Sunday, January 31, 2010

Asian Temples

While traveling in Asia, one gets to experience an entirely new religious experience - Buddhism.   Here in the west although, we have many faiths, but really Christianity is the driving force.   In Asia, the wealthy prince, Siddhartha renounced all his worldly possessions to seek enlightenment and thus created the faith that most East and Southeast Asians claim to believe in, even if they rarely set foot in a temple.  Buddhism began in India and took two routes out of the country, north over the Himalayas to China and Japan and South to Sri Lanka and Southeast Asia.   While they have differences they both rely on the four noble truths - 1.  Life as we know it involves suffering.   2.  Suffering is caused by the craving of possessions, phenomena or things out of ones control.  3.  Eliminating the cravings, eliminates suffering and thus enlightenment.  4.  The way to achieve enlightenment is to follow Buddha's teachings.

Here is some of Asia's Buddhist Sites:

In the southeast corner of Japan lies a small village and Buddhist retreat called Koya-San which is covered in ancient cedars.  There the man, Kukai, who has said to have brought Shingon Buddhism to Japan is buried.  Because of this, everyone and his mother wants to burried near him thinking that they will gain a free ticket to enlightenment.

In Hanoi, Vietnam there is a lake where today, the communist beliefs are forgotten and women have taken up the entrepreneurial spirit.  They have brought scales down for morning walkers to wiegh themselves and to earn a few Vietnamese dong (dollars) for themselves.  In the center of the lake lies a tiny temple with beautifully carved doors.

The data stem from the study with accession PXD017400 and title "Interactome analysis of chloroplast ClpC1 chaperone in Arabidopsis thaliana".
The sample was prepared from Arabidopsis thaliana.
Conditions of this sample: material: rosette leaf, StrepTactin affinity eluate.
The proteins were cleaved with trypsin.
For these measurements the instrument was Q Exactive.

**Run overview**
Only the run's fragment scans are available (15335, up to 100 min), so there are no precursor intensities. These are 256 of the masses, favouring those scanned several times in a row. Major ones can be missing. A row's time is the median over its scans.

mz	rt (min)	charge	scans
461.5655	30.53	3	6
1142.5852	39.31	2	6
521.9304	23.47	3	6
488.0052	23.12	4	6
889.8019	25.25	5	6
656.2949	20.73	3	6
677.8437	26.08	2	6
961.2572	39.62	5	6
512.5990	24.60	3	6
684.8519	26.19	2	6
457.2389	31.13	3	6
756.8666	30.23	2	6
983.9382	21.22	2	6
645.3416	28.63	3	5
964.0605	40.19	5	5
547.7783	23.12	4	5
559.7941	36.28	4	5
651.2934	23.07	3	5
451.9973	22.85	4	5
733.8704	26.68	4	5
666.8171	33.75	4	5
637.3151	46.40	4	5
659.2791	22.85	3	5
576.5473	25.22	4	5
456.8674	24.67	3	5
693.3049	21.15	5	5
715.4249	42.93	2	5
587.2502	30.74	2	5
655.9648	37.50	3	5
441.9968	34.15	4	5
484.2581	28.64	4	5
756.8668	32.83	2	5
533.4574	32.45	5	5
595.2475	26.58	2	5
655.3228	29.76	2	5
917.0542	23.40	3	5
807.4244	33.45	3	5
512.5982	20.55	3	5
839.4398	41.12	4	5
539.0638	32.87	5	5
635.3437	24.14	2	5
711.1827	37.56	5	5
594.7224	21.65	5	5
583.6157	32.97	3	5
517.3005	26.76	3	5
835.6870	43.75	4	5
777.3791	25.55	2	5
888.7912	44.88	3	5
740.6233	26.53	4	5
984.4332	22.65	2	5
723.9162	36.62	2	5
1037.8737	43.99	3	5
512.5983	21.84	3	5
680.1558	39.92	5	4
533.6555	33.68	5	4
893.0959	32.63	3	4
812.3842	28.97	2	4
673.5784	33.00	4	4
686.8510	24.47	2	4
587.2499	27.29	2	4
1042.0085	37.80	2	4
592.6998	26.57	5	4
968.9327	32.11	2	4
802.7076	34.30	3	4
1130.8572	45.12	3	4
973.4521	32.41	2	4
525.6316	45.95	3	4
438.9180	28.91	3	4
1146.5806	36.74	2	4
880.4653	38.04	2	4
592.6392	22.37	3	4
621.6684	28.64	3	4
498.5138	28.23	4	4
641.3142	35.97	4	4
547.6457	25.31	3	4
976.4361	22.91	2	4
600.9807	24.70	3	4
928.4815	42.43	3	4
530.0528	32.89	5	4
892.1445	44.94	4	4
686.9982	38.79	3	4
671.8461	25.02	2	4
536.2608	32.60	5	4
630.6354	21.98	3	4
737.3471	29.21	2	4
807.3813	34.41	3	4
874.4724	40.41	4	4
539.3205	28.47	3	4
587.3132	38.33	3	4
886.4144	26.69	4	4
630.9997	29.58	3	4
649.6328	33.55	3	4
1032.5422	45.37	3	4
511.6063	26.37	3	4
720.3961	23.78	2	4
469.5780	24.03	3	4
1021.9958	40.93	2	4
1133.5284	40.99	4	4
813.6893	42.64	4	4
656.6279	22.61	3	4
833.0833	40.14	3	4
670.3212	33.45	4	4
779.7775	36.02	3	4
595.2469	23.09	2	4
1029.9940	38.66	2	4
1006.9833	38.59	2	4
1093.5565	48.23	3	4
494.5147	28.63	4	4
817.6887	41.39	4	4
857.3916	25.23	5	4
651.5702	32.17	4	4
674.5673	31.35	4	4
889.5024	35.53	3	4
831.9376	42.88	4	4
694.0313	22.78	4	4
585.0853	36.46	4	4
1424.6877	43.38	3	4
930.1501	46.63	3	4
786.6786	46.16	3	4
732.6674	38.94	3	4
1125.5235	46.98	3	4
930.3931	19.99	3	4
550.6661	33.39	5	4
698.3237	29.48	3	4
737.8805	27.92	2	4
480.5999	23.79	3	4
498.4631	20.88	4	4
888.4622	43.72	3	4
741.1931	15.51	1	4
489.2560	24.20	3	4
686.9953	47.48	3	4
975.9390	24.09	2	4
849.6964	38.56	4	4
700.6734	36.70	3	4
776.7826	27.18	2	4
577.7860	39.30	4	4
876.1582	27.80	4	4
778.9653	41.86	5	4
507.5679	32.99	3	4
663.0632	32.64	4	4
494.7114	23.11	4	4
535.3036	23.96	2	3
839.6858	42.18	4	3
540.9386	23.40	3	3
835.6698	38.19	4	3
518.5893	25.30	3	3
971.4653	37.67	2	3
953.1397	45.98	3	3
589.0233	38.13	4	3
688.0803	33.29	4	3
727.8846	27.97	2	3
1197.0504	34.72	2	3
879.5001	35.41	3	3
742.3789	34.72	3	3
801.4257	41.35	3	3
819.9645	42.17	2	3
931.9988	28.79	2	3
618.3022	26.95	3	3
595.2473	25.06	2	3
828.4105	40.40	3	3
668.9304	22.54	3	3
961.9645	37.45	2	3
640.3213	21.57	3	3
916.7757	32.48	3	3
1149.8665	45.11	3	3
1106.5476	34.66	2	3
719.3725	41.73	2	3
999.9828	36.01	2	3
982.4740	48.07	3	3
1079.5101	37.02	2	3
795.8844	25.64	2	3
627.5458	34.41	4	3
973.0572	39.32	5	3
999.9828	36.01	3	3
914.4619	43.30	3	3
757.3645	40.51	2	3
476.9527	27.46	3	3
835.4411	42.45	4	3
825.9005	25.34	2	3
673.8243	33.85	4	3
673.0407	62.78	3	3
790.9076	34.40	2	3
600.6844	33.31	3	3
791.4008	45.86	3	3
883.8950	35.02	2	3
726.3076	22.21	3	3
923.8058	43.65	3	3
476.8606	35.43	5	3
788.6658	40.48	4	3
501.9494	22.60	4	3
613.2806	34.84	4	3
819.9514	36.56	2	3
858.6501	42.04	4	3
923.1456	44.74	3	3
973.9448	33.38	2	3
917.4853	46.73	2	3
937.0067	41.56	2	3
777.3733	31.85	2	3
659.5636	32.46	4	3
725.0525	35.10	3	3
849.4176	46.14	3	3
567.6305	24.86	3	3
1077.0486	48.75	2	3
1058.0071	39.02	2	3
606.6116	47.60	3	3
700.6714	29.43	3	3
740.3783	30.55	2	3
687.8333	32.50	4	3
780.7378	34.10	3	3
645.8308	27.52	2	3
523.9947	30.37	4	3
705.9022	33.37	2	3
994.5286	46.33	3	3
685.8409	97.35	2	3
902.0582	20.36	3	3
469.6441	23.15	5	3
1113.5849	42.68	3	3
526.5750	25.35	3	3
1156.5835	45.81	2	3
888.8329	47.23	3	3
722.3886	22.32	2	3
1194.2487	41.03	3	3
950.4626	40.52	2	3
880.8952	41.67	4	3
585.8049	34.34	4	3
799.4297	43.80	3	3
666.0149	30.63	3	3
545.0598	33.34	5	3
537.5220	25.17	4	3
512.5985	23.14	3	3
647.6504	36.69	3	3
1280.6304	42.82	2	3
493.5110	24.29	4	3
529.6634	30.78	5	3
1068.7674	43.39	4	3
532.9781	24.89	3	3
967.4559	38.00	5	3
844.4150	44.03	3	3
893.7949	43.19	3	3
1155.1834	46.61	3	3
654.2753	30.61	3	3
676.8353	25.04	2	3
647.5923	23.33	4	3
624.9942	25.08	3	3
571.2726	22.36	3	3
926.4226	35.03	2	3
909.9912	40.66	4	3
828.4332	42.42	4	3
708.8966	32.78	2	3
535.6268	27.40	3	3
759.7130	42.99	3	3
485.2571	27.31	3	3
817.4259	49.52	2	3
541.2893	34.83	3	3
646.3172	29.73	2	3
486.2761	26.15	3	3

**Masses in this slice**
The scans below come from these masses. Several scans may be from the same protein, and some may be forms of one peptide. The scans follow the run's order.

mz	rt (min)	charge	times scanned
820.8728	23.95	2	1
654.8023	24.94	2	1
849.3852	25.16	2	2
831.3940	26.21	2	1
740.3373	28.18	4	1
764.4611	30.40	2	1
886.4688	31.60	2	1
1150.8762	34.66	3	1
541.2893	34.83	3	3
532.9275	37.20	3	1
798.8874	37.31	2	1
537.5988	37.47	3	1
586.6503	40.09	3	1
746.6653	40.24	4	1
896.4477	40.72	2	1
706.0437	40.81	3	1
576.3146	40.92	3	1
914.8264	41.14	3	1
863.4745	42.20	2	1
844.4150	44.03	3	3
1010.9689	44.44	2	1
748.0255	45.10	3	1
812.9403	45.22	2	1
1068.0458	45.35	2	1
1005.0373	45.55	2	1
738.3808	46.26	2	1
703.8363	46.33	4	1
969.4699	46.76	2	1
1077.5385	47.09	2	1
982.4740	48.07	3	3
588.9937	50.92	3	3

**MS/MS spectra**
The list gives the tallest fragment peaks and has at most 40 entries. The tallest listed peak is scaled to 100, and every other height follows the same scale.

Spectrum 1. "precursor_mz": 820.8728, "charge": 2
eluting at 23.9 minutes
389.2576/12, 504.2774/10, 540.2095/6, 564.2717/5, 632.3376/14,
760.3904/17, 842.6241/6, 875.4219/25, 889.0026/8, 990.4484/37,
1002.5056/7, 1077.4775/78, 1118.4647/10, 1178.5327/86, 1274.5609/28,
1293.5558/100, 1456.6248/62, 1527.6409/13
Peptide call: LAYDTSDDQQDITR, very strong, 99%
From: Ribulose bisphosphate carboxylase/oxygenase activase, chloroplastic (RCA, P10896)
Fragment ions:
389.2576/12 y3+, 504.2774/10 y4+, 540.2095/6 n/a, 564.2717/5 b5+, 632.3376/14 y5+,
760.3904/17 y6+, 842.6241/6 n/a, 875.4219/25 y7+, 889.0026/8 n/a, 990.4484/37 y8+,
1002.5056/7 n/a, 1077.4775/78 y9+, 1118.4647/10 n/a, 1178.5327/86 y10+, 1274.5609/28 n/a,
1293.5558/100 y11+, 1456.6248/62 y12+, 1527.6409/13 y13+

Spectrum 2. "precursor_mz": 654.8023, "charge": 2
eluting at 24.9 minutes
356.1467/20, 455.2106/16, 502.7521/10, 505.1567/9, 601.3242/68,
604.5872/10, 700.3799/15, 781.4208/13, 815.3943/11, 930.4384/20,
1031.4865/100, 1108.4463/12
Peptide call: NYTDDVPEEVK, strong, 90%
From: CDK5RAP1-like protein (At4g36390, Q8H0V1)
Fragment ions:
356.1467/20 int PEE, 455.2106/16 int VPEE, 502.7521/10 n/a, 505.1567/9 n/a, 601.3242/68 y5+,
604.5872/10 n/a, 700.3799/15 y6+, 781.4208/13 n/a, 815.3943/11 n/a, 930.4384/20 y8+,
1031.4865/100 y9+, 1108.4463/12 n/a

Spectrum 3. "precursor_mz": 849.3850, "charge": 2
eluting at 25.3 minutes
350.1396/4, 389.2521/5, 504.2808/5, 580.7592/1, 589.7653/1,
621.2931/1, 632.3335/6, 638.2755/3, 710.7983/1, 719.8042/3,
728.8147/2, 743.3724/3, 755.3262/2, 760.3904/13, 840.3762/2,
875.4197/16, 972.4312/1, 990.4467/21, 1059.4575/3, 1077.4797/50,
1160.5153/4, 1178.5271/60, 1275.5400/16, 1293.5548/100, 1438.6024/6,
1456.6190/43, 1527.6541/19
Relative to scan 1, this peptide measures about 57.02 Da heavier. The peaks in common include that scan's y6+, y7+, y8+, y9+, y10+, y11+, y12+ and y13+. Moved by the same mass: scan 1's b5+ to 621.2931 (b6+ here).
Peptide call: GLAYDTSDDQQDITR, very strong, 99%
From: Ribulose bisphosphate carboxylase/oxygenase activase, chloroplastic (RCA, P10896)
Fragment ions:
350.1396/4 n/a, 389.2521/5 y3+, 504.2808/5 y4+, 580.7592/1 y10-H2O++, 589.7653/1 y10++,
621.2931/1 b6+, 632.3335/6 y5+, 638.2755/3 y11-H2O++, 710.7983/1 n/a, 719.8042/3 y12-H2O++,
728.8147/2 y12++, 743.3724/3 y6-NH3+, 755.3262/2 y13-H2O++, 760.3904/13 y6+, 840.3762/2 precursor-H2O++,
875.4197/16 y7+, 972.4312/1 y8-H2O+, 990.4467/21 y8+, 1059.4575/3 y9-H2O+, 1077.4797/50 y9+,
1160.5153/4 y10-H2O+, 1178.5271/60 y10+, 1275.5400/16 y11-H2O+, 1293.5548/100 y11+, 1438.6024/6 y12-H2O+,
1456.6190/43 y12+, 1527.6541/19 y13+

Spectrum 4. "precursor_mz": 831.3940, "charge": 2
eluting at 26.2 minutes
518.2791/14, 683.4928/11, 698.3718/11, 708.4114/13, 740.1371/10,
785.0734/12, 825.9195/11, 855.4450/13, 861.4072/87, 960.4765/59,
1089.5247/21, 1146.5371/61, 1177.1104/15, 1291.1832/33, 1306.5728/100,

In the center of Cambodia lies some of the earth's most fantastic temples and ruins.  They are the temples of Angkor.   Several hundreds of years ago the city thrived until the same drought that did in the ancient Anasazi dried up their water works and caused them to dissappear.  Most of the temples crumbled into the lush jungles waiting to reclaimed by archeologists.   One though, that of Angkor Wat continued to be inhabited by monks to this day.

Thanks as always and send me your feedback.

1 comment:

  1. The strong verticals of the first two shots - send my eye skyward - interesting impact in a holy setting.

    Love the rich saturated color in the red laquer art mixed in the blue light! I enjoy finding the "hidden" items in your shots, like the hint of a cobweb in that blue dusty sunlight. Impactful.

    Just a thought, I wonder if a different crop on the third photo might increase the impact for me. Personally, the heavy monochrome gray sky and stone overpowered the shot for me, but later, when I noticed the three monks - almost the third or fourth thing I noticed - then the shot became quite a bit more interesting for me and it warmed it up more. Later views, I noticed the monks even more and liked the shot better over time because the warm colors of their robes are in such stark contrast. Just a thought, knew you asked for my honest opinion...JodiJoy